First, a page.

For the average small to midsize office, computers and other electronic equipment comprise a sizable portion of total power consumption. Unfortunately, a portion of this power is often wasted on equipment that is not in use, been left on, and etc. To combat such inefficiencies, we often promote that offices follow best practices to save energy where possible. To this end, we have compiled a list of dos and don’ts for office power management—with specific consideration for desktop computers.
Put your computer in standby or sleep mode when not in-use
Though many would consider this a common-sense item, many users often leave their computers running while they are away from their desks for an extended time. Going into standby mode will allow your computer to quickly restart when you need it to and draws very little power.
Optimize your Windows power management settings
Tucked away in the Control Panel is Windows’ Power Options menu, which can help minimize vampire or phantom power draw. To reach this menu, search for “Power Options” or “Power Management” in the Search dialog box or go to your Control Panel, which is accessible in the Start menu.
The settings available in Power Options will vary depending on whether you have a laptop or desktop computer, but at the bare minimum, you will have the option to choose from several different power plans. These plans are customizable and allow you to automate standby mode timers for your display, hard drives, and computer independently.
Stop using screen savers
Screen savers are a holdover from an older time, when screen burn-in was a concern for CRT monitors. Screen burn-in is when the remnants of a static image become permanent on a CRT monitor. Over time however, monitor technology improved to the point where screen savers became less for function and more for personalization.
Modern LCDs screens are not affected by screen burn-in like CRT monitors and do not require a screen saver. Instead of preventing screen burn-in, screen savers are primarily an unnecessary drain on power. The best tactic for a computer with a LCD monitor is to have the LCD go into standby mode after several minutes of non-use. This can increase the longevity of the LCD as well as save power.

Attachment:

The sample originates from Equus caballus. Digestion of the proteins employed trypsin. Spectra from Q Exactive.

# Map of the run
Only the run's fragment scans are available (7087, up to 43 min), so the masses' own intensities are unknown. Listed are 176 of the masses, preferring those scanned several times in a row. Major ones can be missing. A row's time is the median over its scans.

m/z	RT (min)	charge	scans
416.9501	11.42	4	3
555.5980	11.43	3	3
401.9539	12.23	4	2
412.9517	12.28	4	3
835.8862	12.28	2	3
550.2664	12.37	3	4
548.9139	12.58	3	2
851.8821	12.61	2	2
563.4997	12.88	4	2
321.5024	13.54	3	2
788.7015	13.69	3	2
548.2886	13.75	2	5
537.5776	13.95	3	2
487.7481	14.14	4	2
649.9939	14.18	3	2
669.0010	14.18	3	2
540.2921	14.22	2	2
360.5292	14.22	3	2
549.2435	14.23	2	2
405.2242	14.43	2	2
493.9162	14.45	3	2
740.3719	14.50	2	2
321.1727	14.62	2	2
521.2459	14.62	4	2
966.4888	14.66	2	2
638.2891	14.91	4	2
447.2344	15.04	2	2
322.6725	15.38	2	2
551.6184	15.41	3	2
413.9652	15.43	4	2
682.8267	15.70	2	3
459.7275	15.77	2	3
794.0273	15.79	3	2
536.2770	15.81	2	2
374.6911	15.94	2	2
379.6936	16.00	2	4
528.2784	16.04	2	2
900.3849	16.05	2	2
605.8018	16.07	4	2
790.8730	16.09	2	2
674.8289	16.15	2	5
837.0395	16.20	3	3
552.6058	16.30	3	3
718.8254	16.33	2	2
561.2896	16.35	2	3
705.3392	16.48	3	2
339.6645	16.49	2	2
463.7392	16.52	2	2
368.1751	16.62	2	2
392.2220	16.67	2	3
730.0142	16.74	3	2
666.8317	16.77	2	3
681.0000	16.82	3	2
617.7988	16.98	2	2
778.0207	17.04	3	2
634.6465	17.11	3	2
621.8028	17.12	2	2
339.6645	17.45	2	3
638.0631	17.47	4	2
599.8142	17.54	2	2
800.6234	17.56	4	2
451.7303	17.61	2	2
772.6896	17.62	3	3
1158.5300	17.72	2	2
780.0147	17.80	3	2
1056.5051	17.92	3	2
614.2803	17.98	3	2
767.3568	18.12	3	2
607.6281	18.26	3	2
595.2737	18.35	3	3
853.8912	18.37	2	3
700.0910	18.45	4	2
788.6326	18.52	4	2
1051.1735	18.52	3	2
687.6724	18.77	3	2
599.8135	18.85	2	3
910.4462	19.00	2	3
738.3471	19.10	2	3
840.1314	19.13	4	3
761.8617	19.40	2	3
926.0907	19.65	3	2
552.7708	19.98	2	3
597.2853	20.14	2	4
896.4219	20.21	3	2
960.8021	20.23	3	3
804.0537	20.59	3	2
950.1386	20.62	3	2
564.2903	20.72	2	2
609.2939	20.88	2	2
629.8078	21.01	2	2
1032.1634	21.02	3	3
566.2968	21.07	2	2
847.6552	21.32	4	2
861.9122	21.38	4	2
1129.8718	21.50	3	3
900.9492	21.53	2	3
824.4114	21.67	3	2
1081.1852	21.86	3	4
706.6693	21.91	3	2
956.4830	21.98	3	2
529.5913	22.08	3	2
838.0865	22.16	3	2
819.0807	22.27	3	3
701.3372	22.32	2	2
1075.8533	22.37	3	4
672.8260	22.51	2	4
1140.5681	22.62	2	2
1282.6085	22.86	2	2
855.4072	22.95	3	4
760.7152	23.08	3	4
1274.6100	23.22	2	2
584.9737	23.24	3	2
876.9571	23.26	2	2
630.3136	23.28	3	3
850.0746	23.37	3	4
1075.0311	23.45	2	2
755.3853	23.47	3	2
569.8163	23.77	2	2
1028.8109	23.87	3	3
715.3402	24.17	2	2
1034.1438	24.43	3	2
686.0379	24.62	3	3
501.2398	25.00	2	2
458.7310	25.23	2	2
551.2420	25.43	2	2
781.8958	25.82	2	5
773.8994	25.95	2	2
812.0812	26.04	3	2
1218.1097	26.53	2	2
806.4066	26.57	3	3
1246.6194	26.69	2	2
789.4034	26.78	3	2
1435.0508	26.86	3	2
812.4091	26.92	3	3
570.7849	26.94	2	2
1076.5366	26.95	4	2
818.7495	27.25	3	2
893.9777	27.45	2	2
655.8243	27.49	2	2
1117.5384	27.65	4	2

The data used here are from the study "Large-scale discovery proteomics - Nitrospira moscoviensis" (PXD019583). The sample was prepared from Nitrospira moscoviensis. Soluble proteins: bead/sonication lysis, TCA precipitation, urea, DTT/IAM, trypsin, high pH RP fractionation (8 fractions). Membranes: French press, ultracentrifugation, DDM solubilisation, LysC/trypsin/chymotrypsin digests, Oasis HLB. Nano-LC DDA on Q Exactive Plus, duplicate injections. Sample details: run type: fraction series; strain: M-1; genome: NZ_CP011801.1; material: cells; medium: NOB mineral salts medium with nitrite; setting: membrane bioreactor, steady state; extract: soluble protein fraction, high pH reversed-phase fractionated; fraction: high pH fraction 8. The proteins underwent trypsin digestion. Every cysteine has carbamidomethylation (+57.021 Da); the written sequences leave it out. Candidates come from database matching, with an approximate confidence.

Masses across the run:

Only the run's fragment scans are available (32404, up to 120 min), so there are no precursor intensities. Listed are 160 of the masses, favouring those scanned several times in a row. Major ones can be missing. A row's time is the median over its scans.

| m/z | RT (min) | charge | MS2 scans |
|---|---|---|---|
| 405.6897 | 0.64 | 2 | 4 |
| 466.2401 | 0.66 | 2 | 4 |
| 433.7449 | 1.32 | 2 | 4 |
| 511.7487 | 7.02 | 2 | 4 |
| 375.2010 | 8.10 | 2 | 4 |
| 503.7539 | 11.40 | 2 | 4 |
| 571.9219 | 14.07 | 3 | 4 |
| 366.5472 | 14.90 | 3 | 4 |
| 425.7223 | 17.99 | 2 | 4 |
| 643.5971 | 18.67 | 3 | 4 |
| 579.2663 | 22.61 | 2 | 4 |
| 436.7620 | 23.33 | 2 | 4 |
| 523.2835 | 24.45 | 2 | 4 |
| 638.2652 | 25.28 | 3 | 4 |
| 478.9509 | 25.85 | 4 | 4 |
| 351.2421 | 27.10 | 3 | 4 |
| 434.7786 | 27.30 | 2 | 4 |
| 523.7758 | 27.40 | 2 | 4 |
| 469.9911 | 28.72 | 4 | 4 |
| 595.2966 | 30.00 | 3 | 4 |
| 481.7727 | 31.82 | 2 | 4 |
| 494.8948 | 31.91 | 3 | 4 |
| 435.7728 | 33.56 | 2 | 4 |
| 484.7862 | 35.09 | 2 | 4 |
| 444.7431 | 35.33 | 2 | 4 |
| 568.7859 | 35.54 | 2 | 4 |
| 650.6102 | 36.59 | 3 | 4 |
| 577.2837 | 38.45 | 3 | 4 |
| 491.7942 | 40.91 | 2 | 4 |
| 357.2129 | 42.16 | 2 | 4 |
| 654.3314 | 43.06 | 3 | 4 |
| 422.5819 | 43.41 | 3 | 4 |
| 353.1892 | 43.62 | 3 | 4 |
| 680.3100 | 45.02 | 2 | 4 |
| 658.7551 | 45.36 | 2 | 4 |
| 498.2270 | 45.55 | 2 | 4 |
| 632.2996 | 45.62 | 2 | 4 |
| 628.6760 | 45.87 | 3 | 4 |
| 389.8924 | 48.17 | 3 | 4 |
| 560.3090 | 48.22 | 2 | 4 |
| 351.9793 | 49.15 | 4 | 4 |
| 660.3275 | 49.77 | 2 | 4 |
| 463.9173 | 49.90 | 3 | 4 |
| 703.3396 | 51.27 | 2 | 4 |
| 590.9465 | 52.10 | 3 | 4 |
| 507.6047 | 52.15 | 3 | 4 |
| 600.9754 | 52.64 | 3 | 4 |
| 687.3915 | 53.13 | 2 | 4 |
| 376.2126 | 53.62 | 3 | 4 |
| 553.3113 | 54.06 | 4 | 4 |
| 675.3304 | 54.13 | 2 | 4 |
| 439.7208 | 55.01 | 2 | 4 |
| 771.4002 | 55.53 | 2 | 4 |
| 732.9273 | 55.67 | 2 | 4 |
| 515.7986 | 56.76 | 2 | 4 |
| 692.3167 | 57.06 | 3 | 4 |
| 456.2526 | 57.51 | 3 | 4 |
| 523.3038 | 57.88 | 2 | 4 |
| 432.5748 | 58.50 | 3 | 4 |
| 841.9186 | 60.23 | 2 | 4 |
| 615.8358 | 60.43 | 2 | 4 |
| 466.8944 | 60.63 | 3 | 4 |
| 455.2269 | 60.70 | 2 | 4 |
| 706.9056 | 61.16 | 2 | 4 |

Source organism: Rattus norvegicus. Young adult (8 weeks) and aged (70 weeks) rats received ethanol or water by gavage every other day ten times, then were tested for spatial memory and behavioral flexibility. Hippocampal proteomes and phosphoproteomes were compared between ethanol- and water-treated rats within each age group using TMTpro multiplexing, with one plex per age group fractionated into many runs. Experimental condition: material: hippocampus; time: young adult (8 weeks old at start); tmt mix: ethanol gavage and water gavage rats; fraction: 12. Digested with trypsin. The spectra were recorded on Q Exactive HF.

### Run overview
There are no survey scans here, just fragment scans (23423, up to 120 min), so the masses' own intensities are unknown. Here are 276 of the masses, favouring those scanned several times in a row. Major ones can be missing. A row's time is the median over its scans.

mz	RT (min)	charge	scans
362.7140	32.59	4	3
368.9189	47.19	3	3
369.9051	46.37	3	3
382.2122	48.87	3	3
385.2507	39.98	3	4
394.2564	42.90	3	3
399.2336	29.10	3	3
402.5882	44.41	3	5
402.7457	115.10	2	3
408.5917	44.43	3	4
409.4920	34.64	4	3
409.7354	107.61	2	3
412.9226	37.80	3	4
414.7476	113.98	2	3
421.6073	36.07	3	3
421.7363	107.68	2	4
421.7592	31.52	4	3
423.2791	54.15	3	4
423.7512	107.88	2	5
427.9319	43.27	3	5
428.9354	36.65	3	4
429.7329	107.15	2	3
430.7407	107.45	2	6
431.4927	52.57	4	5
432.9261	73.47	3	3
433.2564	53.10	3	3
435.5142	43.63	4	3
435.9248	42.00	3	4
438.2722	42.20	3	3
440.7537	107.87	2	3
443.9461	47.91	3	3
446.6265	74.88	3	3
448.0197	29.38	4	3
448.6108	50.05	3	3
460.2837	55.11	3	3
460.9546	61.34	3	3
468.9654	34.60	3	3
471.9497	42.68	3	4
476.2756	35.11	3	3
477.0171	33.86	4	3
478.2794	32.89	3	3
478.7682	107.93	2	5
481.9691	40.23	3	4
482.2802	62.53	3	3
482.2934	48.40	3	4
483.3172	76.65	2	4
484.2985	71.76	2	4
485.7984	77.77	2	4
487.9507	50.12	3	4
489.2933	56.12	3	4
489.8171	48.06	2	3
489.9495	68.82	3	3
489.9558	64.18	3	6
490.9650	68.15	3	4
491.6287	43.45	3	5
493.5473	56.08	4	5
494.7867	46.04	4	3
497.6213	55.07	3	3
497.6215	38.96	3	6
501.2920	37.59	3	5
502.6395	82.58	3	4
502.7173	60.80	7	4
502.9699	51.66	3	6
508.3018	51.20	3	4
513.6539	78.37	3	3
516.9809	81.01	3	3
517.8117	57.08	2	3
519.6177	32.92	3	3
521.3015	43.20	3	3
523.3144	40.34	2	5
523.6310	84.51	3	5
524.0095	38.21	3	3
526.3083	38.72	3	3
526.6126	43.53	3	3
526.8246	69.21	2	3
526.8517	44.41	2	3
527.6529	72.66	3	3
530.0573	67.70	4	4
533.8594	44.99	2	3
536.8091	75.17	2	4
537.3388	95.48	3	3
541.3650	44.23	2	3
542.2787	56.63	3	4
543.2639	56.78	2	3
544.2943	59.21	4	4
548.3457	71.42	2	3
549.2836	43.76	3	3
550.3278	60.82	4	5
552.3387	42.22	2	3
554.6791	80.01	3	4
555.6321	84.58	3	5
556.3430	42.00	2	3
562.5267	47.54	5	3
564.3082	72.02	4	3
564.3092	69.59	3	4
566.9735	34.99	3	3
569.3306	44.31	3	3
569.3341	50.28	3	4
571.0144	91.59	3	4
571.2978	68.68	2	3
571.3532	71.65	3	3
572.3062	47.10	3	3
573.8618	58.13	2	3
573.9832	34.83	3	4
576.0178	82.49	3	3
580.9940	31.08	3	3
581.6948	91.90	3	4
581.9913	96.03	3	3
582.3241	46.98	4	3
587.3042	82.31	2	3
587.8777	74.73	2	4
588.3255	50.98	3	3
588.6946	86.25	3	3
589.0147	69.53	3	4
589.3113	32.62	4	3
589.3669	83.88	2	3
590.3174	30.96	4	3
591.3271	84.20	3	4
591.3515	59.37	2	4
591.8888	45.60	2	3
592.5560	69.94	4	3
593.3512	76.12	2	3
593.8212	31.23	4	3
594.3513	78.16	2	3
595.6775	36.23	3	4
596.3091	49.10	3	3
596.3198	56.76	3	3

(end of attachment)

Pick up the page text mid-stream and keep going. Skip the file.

Choose Energy Star equipment
A voluntary program initiated by the EPA in 1992, it is aimed at promoting energy efficiency through products, practices, and services. To that end, equipment that is Energy Star compliant generally draws less power than required by United States government standards. Product lines are tested by third parties to ensure that they reach the requirements for energy efficiency.
Unplug unused peripherals
Photo by Vernon Chan, taken from Flickr Creative Commons
Turn off or unplug peripherals that are rarely used, such as scanners, speakers, and printers. Some components may continue to draw power even with the computer being turned off. This will raise your office’s phantom power draw.
Decrease brightness when not needed
Raising your display’s brightness is sometimes needed—especially in bright environments—but when it is not, lower it to reduce eye strain and save power. If you are using a laptop, you will notice that its battery life may increase significantly.
To the power-conscious professional, promotions for power management devices and accessoriescan be a good time to purchase energy-efficient power management hardware. Devices such as uninterruptible power supplies (UPS) and power distribution units (PDU) are usually targeted for high energy efficiency and can help ensure your electronic equipment receive consistent and stable power. If you have any other power management tactics or suggestions for promoting energy efficiency, please let us know in the comments.Photo by P. Gordon, taken from Flickr Creative Commons